We better stop, hey, what's that sound
Everybody look what's going down...
Berkeley has always been beating to a different bongo drummer.
It's only fitting that the University responsible for the Manhattan project also function as the original command post for the Free Speech Movement - trading bomb for calm. You can see it everywhere. In People's Park, on the infamous Bloody Thursday of 1969, James Rector died at the hands of a police shotgun. Now, the former site of the anti-war protest is a nerve center for a satellite Food Not Bombs program - a fitting end to its tragic beginning.
The school has always been at the forefront of the progressive movement. And while there are still some programs that might seems a little sketchy, possibly calling in to question their current "independence of direction" --$500 Million donation from BP to develop biofuels, $10 Million donation from DOW for sustainability-- the city/University area of Berkeley is, yet again, still way ahead of the curve.
And I'm jealous...
Berkeley's City Council has a wonderful plan for the city to finance solar panels for its residents. Basically, the homeowners pay for their panels through a 20-year additional assessment on their homes, with said assessment GUARANTEED not to exceed what their electricity would cost from the power company.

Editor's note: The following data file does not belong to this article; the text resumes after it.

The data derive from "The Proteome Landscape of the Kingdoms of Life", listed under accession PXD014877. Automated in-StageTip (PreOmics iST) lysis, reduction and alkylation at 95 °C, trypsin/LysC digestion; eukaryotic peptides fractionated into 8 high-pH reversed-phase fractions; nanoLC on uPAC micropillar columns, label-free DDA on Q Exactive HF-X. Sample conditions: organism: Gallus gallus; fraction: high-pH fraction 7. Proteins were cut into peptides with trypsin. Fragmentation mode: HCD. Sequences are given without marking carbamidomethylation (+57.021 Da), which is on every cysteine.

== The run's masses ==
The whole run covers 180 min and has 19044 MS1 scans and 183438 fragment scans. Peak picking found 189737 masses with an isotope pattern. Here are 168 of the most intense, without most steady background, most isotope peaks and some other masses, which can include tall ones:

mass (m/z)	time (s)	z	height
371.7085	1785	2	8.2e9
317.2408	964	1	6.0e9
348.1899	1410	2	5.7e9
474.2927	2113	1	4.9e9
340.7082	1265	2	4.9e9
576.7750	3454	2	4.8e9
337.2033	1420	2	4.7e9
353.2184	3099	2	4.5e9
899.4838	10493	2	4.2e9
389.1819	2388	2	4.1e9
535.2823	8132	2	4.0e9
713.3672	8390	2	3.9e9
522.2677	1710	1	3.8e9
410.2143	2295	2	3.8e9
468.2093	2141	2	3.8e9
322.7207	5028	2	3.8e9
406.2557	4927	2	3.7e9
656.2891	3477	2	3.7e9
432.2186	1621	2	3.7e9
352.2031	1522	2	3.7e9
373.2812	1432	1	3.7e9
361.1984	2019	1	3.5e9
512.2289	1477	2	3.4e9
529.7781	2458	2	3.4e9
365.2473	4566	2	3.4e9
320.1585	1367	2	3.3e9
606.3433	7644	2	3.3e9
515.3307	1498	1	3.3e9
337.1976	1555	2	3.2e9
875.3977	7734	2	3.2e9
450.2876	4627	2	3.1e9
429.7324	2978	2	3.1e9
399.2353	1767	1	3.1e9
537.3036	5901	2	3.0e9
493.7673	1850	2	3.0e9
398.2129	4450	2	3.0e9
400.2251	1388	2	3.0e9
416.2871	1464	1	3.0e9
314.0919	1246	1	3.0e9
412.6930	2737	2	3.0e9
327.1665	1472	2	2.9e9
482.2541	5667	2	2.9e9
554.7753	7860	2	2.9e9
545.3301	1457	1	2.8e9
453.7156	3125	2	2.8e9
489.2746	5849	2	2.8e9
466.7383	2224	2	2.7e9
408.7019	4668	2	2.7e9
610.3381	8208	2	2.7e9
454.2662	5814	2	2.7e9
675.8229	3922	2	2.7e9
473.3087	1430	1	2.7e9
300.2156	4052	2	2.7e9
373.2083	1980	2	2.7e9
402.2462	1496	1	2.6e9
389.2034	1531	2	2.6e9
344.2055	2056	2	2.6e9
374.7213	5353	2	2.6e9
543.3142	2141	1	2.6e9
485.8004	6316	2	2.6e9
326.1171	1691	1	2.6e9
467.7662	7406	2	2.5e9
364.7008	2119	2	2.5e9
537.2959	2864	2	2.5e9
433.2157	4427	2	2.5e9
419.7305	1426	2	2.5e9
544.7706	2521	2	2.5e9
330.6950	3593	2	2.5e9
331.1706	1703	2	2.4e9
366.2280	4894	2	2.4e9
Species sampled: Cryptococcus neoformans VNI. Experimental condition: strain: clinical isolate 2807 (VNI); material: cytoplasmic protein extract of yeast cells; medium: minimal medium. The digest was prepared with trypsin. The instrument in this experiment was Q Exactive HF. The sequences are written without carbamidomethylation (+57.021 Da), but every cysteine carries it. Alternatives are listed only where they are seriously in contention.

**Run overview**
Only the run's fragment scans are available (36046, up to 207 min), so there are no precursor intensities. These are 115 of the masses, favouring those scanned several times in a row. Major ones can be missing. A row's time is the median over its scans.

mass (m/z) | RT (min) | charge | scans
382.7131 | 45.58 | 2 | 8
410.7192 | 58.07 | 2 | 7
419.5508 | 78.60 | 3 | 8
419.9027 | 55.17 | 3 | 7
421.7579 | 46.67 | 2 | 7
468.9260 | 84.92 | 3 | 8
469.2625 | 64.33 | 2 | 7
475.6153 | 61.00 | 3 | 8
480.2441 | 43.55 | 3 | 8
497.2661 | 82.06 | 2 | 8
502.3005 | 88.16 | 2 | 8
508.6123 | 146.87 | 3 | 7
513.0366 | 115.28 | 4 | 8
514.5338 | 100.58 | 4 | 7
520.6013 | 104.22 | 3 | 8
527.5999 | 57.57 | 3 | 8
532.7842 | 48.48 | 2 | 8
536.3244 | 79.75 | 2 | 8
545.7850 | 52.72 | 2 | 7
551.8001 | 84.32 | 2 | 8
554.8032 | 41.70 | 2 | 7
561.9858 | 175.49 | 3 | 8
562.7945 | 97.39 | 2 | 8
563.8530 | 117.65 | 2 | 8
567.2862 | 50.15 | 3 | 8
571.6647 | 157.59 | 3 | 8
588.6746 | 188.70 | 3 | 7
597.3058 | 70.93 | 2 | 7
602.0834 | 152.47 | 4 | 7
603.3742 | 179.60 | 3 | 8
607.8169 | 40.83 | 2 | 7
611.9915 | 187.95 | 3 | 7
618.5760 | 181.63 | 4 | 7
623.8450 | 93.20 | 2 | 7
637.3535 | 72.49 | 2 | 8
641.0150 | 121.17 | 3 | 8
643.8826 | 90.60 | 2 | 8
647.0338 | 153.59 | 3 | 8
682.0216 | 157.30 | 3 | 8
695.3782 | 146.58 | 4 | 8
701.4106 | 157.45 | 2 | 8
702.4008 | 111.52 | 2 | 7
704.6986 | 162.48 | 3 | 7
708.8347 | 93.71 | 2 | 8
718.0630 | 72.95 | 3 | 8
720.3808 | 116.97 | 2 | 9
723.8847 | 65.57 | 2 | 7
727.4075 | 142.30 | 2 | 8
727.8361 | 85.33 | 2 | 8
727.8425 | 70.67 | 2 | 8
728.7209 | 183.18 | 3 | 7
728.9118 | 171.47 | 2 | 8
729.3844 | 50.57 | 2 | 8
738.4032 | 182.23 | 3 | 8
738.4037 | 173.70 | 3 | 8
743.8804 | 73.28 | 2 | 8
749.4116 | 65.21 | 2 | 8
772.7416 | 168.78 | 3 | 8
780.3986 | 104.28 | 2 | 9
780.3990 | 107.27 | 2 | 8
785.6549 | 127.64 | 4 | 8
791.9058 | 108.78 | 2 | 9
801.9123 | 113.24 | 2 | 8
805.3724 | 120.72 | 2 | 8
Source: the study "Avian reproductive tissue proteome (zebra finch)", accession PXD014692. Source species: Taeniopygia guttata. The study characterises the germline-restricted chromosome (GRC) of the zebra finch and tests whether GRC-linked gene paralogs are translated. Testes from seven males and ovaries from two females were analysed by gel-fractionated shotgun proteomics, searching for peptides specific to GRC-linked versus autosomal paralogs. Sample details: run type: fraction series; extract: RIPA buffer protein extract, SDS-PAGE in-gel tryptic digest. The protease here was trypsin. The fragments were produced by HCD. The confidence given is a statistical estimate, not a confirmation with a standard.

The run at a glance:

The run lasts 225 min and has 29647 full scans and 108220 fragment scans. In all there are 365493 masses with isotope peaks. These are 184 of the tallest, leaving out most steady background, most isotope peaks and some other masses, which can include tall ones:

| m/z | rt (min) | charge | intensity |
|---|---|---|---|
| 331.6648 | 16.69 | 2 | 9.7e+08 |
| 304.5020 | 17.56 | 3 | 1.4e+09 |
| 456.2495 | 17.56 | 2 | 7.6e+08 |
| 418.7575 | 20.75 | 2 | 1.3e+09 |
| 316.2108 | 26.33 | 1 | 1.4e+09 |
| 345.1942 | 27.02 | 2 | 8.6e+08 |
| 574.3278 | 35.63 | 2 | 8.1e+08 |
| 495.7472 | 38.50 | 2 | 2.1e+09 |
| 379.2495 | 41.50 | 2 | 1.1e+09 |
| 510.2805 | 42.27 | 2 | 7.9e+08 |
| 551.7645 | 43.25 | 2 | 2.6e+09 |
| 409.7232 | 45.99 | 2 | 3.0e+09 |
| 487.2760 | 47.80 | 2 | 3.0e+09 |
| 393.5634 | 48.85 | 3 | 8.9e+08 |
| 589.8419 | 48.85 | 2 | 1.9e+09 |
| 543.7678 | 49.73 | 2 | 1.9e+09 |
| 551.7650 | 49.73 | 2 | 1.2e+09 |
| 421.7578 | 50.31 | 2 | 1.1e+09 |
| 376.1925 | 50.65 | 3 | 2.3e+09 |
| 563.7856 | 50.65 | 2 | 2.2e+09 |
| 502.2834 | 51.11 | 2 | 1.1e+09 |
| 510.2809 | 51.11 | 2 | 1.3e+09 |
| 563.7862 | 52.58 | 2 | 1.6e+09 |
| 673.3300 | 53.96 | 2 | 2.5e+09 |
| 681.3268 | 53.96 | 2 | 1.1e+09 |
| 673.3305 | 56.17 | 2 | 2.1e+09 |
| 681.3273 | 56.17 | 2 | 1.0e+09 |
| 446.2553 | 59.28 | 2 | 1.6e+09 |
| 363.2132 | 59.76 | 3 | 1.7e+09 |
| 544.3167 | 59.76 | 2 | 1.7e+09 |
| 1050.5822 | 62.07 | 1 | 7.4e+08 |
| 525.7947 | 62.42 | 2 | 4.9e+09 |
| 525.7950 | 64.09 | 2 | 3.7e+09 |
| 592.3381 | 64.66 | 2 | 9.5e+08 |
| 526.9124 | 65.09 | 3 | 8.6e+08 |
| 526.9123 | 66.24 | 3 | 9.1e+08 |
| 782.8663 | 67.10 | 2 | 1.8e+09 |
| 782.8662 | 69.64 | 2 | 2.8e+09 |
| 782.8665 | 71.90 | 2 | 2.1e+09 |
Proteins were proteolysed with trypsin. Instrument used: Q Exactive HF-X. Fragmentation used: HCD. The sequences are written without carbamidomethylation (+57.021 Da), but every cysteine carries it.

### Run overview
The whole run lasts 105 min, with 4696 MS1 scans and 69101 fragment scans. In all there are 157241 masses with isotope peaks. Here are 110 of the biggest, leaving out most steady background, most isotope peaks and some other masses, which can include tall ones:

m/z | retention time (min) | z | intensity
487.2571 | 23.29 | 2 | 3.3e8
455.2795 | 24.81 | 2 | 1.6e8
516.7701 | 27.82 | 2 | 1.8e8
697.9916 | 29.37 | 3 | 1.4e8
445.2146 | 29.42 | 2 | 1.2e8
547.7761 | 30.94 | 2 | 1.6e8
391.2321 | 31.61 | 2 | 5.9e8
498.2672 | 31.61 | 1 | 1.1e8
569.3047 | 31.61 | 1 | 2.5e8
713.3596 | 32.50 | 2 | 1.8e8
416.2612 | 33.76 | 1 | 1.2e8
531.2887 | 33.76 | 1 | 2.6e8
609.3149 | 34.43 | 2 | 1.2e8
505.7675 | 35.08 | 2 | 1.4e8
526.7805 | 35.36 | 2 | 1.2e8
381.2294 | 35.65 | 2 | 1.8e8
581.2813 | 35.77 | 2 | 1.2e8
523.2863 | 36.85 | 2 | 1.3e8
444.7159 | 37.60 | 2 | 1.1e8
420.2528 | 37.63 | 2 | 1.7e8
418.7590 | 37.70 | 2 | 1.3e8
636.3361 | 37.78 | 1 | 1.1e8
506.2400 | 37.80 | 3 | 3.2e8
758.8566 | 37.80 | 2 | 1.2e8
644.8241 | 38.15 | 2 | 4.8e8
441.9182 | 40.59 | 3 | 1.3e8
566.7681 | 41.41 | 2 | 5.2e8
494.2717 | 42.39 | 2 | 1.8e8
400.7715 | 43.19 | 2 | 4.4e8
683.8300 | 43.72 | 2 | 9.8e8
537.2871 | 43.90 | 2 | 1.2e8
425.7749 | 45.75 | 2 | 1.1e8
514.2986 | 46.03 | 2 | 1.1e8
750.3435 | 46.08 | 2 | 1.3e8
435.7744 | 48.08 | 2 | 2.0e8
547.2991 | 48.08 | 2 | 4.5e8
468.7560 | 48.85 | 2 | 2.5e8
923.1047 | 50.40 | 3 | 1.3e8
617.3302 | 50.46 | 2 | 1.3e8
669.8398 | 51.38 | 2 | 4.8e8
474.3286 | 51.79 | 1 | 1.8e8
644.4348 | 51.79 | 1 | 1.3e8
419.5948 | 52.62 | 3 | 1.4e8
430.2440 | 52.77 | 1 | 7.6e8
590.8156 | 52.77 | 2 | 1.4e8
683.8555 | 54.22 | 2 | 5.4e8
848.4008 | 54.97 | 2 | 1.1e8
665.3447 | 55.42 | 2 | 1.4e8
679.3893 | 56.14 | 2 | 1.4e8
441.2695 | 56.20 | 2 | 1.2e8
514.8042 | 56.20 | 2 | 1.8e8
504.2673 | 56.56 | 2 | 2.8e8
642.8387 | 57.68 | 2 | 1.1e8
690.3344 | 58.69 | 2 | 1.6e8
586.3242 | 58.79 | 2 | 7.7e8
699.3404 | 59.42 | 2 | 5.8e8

Guaranteed cheaper. Definitively cleaner. Undoubtedly accessible. Brilliant.
But will solar be embraced?
From the San Francisco Chronicle:
Berkeley going solar - city pays up front, recoups over 20 years
Carolyn Jones, Chronicle Staff Writer
Friday, October 26, 2007
Berkeley is set to become the first city in the nation to help thousands of its residents generate solar power without having to put money up front - attempting to surmount one of the biggest hurdles for people who don't have enough cash to go green.
The City Council will vote Nov. 6 on a plan for the city to finance the cost of solar panels for property owners who agree to pay it back with a 20-year assessment on their property. Over two decades, the taxes would be the same or less than what property owners would save on their electric bills, officials say.
"This plan could be our most important contribution to fighting global warming," Mayor Tom Bates said Thursday. "We've already seen interest from all over the U.S. People really think this plan can go."
The idea is sparking interest from city and state leaders who are mindful of California's goals to reduce greenhouse gas emissions by 25 percent by 2020. Officials in San Francisco, Santa Cruz, Santa Monica and several state agencies have contacted Berkeley about the details of its plan.
"If this works, we'd want to look at this for other cities statewide," said Ken Alex, California deputy attorney general. "We think it's a very creative way to eliminate the barriers to getting solar panels, and it's fantastic that Berkeley's going ahead with this."
Read the rest of the article HERE.
Is it any wonder that they think they're the next Silicone Valley?